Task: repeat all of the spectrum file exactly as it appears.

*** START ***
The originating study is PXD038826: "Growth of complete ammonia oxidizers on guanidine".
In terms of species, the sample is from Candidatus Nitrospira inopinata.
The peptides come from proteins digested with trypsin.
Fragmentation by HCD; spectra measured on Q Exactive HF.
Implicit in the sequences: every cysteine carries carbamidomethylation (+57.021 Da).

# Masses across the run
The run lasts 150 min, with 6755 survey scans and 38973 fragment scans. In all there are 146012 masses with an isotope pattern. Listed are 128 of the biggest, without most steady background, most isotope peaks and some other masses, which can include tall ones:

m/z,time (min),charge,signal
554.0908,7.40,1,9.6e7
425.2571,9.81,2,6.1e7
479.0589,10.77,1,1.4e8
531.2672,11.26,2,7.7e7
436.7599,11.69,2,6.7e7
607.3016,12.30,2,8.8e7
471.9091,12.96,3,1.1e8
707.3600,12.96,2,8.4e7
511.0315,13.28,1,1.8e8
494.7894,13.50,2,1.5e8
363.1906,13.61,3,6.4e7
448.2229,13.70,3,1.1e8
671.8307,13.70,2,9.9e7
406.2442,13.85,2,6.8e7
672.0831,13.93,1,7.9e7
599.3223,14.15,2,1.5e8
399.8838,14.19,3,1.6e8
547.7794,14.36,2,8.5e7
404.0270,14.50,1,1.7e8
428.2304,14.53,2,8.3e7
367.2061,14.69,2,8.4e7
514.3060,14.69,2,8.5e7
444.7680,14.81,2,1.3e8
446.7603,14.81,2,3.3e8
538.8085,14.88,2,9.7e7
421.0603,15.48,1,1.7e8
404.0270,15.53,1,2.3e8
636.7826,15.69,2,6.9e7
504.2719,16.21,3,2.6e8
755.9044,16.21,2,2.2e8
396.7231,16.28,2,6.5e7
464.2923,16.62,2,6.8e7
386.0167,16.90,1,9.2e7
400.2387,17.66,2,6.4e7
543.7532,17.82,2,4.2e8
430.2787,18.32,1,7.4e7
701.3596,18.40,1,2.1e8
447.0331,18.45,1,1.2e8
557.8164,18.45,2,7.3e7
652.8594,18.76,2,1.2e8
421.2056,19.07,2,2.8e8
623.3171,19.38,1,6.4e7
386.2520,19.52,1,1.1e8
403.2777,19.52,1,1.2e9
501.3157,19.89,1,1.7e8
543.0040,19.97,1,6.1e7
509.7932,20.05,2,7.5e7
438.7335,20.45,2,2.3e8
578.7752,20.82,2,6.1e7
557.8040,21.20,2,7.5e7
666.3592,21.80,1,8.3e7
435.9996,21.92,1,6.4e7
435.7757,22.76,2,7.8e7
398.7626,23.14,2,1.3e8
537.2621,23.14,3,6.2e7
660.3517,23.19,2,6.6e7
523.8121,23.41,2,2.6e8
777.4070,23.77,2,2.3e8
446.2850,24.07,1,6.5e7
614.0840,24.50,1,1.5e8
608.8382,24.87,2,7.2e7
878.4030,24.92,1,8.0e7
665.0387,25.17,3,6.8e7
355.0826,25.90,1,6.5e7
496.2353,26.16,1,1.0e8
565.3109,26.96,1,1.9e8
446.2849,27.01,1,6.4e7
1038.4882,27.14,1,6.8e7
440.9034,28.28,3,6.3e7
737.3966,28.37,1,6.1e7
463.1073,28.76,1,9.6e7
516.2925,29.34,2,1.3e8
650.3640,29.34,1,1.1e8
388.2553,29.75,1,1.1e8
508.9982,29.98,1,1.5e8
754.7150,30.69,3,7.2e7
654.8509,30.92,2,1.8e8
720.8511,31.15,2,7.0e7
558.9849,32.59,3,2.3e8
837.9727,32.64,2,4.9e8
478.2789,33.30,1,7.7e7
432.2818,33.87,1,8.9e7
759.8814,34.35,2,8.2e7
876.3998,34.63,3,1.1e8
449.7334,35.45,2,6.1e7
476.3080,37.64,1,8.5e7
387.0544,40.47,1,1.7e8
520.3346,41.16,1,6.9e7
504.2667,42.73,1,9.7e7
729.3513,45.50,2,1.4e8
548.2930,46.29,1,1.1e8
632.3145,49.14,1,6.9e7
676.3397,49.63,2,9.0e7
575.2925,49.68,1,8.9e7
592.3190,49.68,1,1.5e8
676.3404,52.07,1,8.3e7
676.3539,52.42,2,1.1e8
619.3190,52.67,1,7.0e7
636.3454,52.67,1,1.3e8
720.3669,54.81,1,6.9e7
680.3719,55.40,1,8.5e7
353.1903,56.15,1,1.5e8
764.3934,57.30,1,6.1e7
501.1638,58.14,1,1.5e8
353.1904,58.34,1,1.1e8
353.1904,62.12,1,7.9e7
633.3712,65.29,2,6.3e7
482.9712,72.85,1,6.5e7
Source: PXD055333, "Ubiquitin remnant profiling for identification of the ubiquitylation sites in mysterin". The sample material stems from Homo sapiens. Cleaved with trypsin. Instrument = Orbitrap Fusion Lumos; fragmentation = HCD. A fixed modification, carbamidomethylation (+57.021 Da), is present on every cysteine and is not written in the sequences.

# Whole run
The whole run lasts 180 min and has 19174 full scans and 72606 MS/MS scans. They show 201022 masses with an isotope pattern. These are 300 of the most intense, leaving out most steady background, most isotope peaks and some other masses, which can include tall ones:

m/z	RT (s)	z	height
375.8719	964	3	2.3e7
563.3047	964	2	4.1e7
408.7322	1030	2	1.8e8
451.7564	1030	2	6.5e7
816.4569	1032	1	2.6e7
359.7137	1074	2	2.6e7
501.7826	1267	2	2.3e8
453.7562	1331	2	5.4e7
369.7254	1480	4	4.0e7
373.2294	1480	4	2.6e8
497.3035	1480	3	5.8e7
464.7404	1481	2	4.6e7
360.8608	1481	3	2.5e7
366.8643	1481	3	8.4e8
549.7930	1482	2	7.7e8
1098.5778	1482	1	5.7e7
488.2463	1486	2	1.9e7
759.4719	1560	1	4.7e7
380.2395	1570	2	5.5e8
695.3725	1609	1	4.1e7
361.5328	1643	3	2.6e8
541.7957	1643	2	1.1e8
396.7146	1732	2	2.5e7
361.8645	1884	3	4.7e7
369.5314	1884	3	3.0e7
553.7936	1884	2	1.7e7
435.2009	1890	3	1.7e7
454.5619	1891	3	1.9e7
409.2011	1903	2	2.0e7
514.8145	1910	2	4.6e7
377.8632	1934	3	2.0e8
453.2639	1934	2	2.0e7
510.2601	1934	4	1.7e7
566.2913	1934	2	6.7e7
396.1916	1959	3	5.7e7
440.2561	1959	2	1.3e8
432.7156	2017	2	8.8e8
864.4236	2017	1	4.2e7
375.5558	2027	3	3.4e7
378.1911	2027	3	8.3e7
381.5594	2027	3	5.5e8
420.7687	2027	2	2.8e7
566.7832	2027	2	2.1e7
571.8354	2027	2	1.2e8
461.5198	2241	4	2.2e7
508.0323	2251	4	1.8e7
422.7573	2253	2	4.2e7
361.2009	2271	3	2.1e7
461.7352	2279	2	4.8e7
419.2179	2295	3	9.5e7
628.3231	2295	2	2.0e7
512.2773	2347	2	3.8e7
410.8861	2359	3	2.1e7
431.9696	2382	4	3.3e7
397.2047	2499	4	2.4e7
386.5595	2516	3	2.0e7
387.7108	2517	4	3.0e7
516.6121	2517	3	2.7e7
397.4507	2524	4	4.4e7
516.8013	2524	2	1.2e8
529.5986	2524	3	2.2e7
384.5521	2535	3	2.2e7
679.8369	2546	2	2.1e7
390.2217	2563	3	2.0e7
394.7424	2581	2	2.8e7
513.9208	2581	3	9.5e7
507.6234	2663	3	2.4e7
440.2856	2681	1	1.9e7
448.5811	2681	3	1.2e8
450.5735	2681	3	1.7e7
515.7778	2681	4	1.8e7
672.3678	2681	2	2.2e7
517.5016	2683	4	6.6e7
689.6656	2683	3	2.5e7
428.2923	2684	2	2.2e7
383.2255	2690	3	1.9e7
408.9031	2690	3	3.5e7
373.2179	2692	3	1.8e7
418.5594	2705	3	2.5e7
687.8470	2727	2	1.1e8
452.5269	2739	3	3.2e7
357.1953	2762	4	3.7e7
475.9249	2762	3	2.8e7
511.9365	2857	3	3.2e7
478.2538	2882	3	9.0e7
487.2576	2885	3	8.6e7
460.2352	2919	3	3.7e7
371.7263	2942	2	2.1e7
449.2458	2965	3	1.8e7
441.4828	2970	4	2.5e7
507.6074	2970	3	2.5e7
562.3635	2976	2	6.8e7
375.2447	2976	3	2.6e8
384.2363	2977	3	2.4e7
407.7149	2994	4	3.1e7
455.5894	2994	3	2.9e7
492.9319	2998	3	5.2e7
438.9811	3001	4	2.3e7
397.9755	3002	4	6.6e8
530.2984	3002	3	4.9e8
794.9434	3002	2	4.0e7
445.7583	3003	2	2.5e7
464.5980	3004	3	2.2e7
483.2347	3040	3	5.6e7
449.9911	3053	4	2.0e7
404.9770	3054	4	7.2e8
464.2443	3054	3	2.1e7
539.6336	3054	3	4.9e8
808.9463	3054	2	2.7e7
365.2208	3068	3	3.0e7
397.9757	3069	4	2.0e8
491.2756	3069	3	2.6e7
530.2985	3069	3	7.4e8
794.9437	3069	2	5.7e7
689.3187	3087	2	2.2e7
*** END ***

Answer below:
The originating study is PXD038826: "Growth of complete ammonia oxidizers on guanidine".
In terms of species, the sample is from Candidatus Nitrospira inopinata.
The peptides come from proteins digested with trypsin.
Fragmentation by HCD; spectra measured on Q Exactive HF.
Implicit in the sequences: every cysteine carries carbamidomethylation (+57.021 Da).

# Masses across the run
The run lasts 150 min, with 6755 survey scans and 38973 fragment scans. In all there are 146012 masses with an isotope pattern. Listed are 128 of the biggest, without most steady background, most isotope peaks and some other masses, which can include tall ones:

m/z,time (min),charge,signal
554.0908,7.40,1,9.6e7
425.2571,9.81,2,6.1e7
479.0589,10.77,1,1.4e8
531.2672,11.26,2,7.7e7
436.7599,11.69,2,6.7e7
607.3016,12.30,2,8.8e7
471.9091,12.96,3,1.1e8
707.3600,12.96,2,8.4e7
511.0315,13.28,1,1.8e8
494.7894,13.50,2,1.5e8
363.1906,13.61,3,6.4e7
448.2229,13.70,3,1.1e8
671.8307,13.70,2,9.9e7
406.2442,13.85,2,6.8e7
672.0831,13.93,1,7.9e7
599.3223,14.15,2,1.5e8
399.8838,14.19,3,1.6e8
547.7794,14.36,2,8.5e7
404.0270,14.50,1,1.7e8
428.2304,14.53,2,8.3e7
367.2061,14.69,2,8.4e7
514.3060,14.69,2,8.5e7
444.7680,14.81,2,1.3e8
446.7603,14.81,2,3.3e8
538.8085,14.88,2,9.7e7
421.0603,15.48,1,1.7e8
404.0270,15.53,1,2.3e8
636.7826,15.69,2,6.9e7
504.2719,16.21,3,2.6e8
755.9044,16.21,2,2.2e8
396.7231,16.28,2,6.5e7
464.2923,16.62,2,6.8e7
386.0167,16.90,1,9.2e7
400.2387,17.66,2,6.4e7
543.7532,17.82,2,4.2e8
430.2787,18.32,1,7.4e7
701.3596,18.40,1,2.1e8
447.0331,18.45,1,1.2e8
557.8164,18.45,2,7.3e7
652.8594,18.76,2,1.2e8
421.2056,19.07,2,2.8e8
623.3171,19.38,1,6.4e7
386.2520,19.52,1,1.1e8
403.2777,19.52,1,1.2e9
501.3157,19.89,1,1.7e8
543.0040,19.97,1,6.1e7
509.7932,20.05,2,7.5e7
438.7335,20.45,2,2.3e8
578.7752,20.82,2,6.1e7
557.8040,21.20,2,7.5e7
666.3592,21.80,1,8.3e7
435.9996,21.92,1,6.4e7
435.7757,22.76,2,7.8e7
398.7626,23.14,2,1.3e8
537.2621,23.14,3,6.2e7
660.3517,23.19,2,6.6e7
523.8121,23.41,2,2.6e8
777.4070,23.77,2,2.3e8
446.2850,24.07,1,6.5e7
614.0840,24.50,1,1.5e8
608.8382,24.87,2,7.2e7
878.4030,24.92,1,8.0e7
665.0387,25.17,3,6.8e7
355.0826,25.90,1,6.5e7
496.2353,26.16,1,1.0e8
565.3109,26.96,1,1.9e8
446.2849,27.01,1,6.4e7
1038.4882,27.14,1,6.8e7
440.9034,28.28,3,6.3e7
737.3966,28.37,1,6.1e7
463.1073,28.76,1,9.6e7
516.2925,29.34,2,1.3e8
650.3640,29.34,1,1.1e8
388.2553,29.75,1,1.1e8
508.9982,29.98,1,1.5e8
754.7150,30.69,3,7.2e7
654.8509,30.92,2,1.8e8
720.8511,31.15,2,7.0e7
558.9849,32.59,3,2.3e8
837.9727,32.64,2,4.9e8
478.2789,33.30,1,7.7e7
432.2818,33.87,1,8.9e7
759.8814,34.35,2,8.2e7
876.3998,34.63,3,1.1e8
449.7334,35.45,2,6.1e7
476.3080,37.64,1,8.5e7
387.0544,40.47,1,1.7e8
520.3346,41.16,1,6.9e7
504.2667,42.73,1,9.7e7
729.3513,45.50,2,1.4e8
548.2930,46.29,1,1.1e8
632.3145,49.14,1,6.9e7
676.3397,49.63,2,9.0e7
575.2925,49.68,1,8.9e7
592.3190,49.68,1,1.5e8
676.3404,52.07,1,8.3e7
676.3539,52.42,2,1.1e8
619.3190,52.67,1,7.0e7
636.3454,52.67,1,1.3e8
720.3669,54.81,1,6.9e7
680.3719,55.40,1,8.5e7
353.1903,56.15,1,1.5e8
764.3934,57.30,1,6.1e7
501.1638,58.14,1,1.5e8
353.1904,58.34,1,1.1e8
353.1904,62.12,1,7.9e7
633.3712,65.29,2,6.3e7
482.9712,72.85,1,6.5e7
Source: PXD055333, "Ubiquitin remnant profiling for identification of the ubiquitylation sites in mysterin". The sample material stems from Homo sapiens. Cleaved with trypsin. Instrument = Orbitrap Fusion Lumos; fragmentation = HCD. A fixed modification, carbamidomethylation (+57.021 Da), is present on every cysteine and is not written in the sequences.

# Whole run
The whole run lasts 180 min and has 19174 full scans and 72606 MS/MS scans. They show 201022 masses with an isotope pattern. These are 300 of the most intense, leaving out most steady background, most isotope peaks and some other masses, which can include tall ones:

m/z	RT (s)	z	height
375.8719	964	3	2.3e7
563.3047	964	2	4.1e7
408.7322	1030	2	1.8e8
451.7564	1030	2	6.5e7
816.4569	1032	1	2.6e7
359.7137	1074	2	2.6e7
501.7826	1267	2	2.3e8
453.7562	1331	2	5.4e7
369.7254	1480	4	4.0e7
373.2294	1480	4	2.6e8
497.3035	1480	3	5.8e7
464.7404	1481	2	4.6e7
360.8608	1481	3	2.5e7
366.8643	1481	3	8.4e8
549.7930	1482	2	7.7e8
1098.5778	1482	1	5.7e7
488.2463	1486	2	1.9e7
759.4719	1560	1	4.7e7
380.2395	1570	2	5.5e8
695.3725	1609	1	4.1e7
361.5328	1643	3	2.6e8
541.7957	1643	2	1.1e8
396.7146	1732	2	2.5e7
361.8645	1884	3	4.7e7
369.5314	1884	3	3.0e7
553.7936	1884	2	1.7e7
435.2009	1890	3	1.7e7
454.5619	1891	3	1.9e7
409.2011	1903	2	2.0e7
514.8145	1910	2	4.6e7
377.8632	1934	3	2.0e8
453.2639	1934	2	2.0e7
510.2601	1934	4	1.7e7
566.2913	1934	2	6.7e7
396.1916	1959	3	5.7e7
440.2561	1959	2	1.3e8
432.7156	2017	2	8.8e8
864.4236	2017	1	4.2e7
375.5558	2027	3	3.4e7
378.1911	2027	3	8.3e7
381.5594	2027	3	5.5e8
420.7687	2027	2	2.8e7
566.7832	2027	2	2.1e7
571.8354	2027	2	1.2e8
461.5198	2241	4	2.2e7
508.0323	2251	4	1.8e7
422.7573	2253	2	4.2e7
361.2009	2271	3	2.1e7
461.7352	2279	2	4.8e7
419.2179	2295	3	9.5e7
628.3231	2295	2	2.0e7
512.2773	2347	2	3.8e7
410.8861	2359	3	2.1e7
431.9696	2382	4	3.3e7
397.2047	2499	4	2.4e7
386.5595	2516	3	2.0e7
387.7108	2517	4	3.0e7
516.6121	2517	3	2.7e7
397.4507	2524	4	4.4e7
516.8013	2524	2	1.2e8
529.5986	2524	3	2.2e7
384.5521	2535	3	2.2e7
679.8369	2546	2	2.1e7
390.2217	2563	3	2.0e7
394.7424	2581	2	2.8e7
513.9208	2581	3	9.5e7
507.6234	2663	3	2.4e7
440.2856	2681	1	1.9e7
448.5811	2681	3	1.2e8
450.5735	2681	3	1.7e7
515.7778	2681	4	1.8e7
672.3678	2681	2	2.2e7
517.5016	2683	4	6.6e7
689.6656	2683	3	2.5e7
428.2923	2684	2	2.2e7
383.2255	2690	3	1.9e7
408.9031	2690	3	3.5e7
373.2179	2692	3	1.8e7
418.5594	2705	3	2.5e7
687.8470	2727	2	1.1e8
452.5269	2739	3	3.2e7
357.1953	2762	4	3.7e7
475.9249	2762	3	2.8e7
511.9365	2857	3	3.2e7
478.2538	2882	3	9.0e7
487.2576	2885	3	8.6e7
460.2352	2919	3	3.7e7
371.7263	2942	2	2.1e7
449.2458	2965	3	1.8e7
441.4828	2970	4	2.5e7
507.6074	2970	3	2.5e7
562.3635	2976	2	6.8e7
375.2447	2976	3	2.6e8
384.2363	2977	3	2.4e7
407.7149	2994	4	3.1e7
455.5894	2994	3	2.9e7
492.9319	2998	3	5.2e7
438.9811	3001	4	2.3e7
397.9755	3002	4	6.6e8
530.2984	3002	3	4.9e8
794.9434	3002	2	4.0e7
445.7583	3003	2	2.5e7
464.5980	3004	3	2.2e7
483.2347	3040	3	5.6e7
449.9911	3053	4	2.0e7
404.9770	3054	4	7.2e8
464.2443	3054	3	2.1e7
539.6336	3054	3	4.9e8
808.9463	3054	2	2.7e7
365.2208	3068	3	3.0e7
397.9757	3069	4	2.0e8
491.2756	3069	3	2.6e7
530.2985	3069	3	7.4e8
794.9437	3069	2	5.7e7
689.3187	3087	2	2.2e7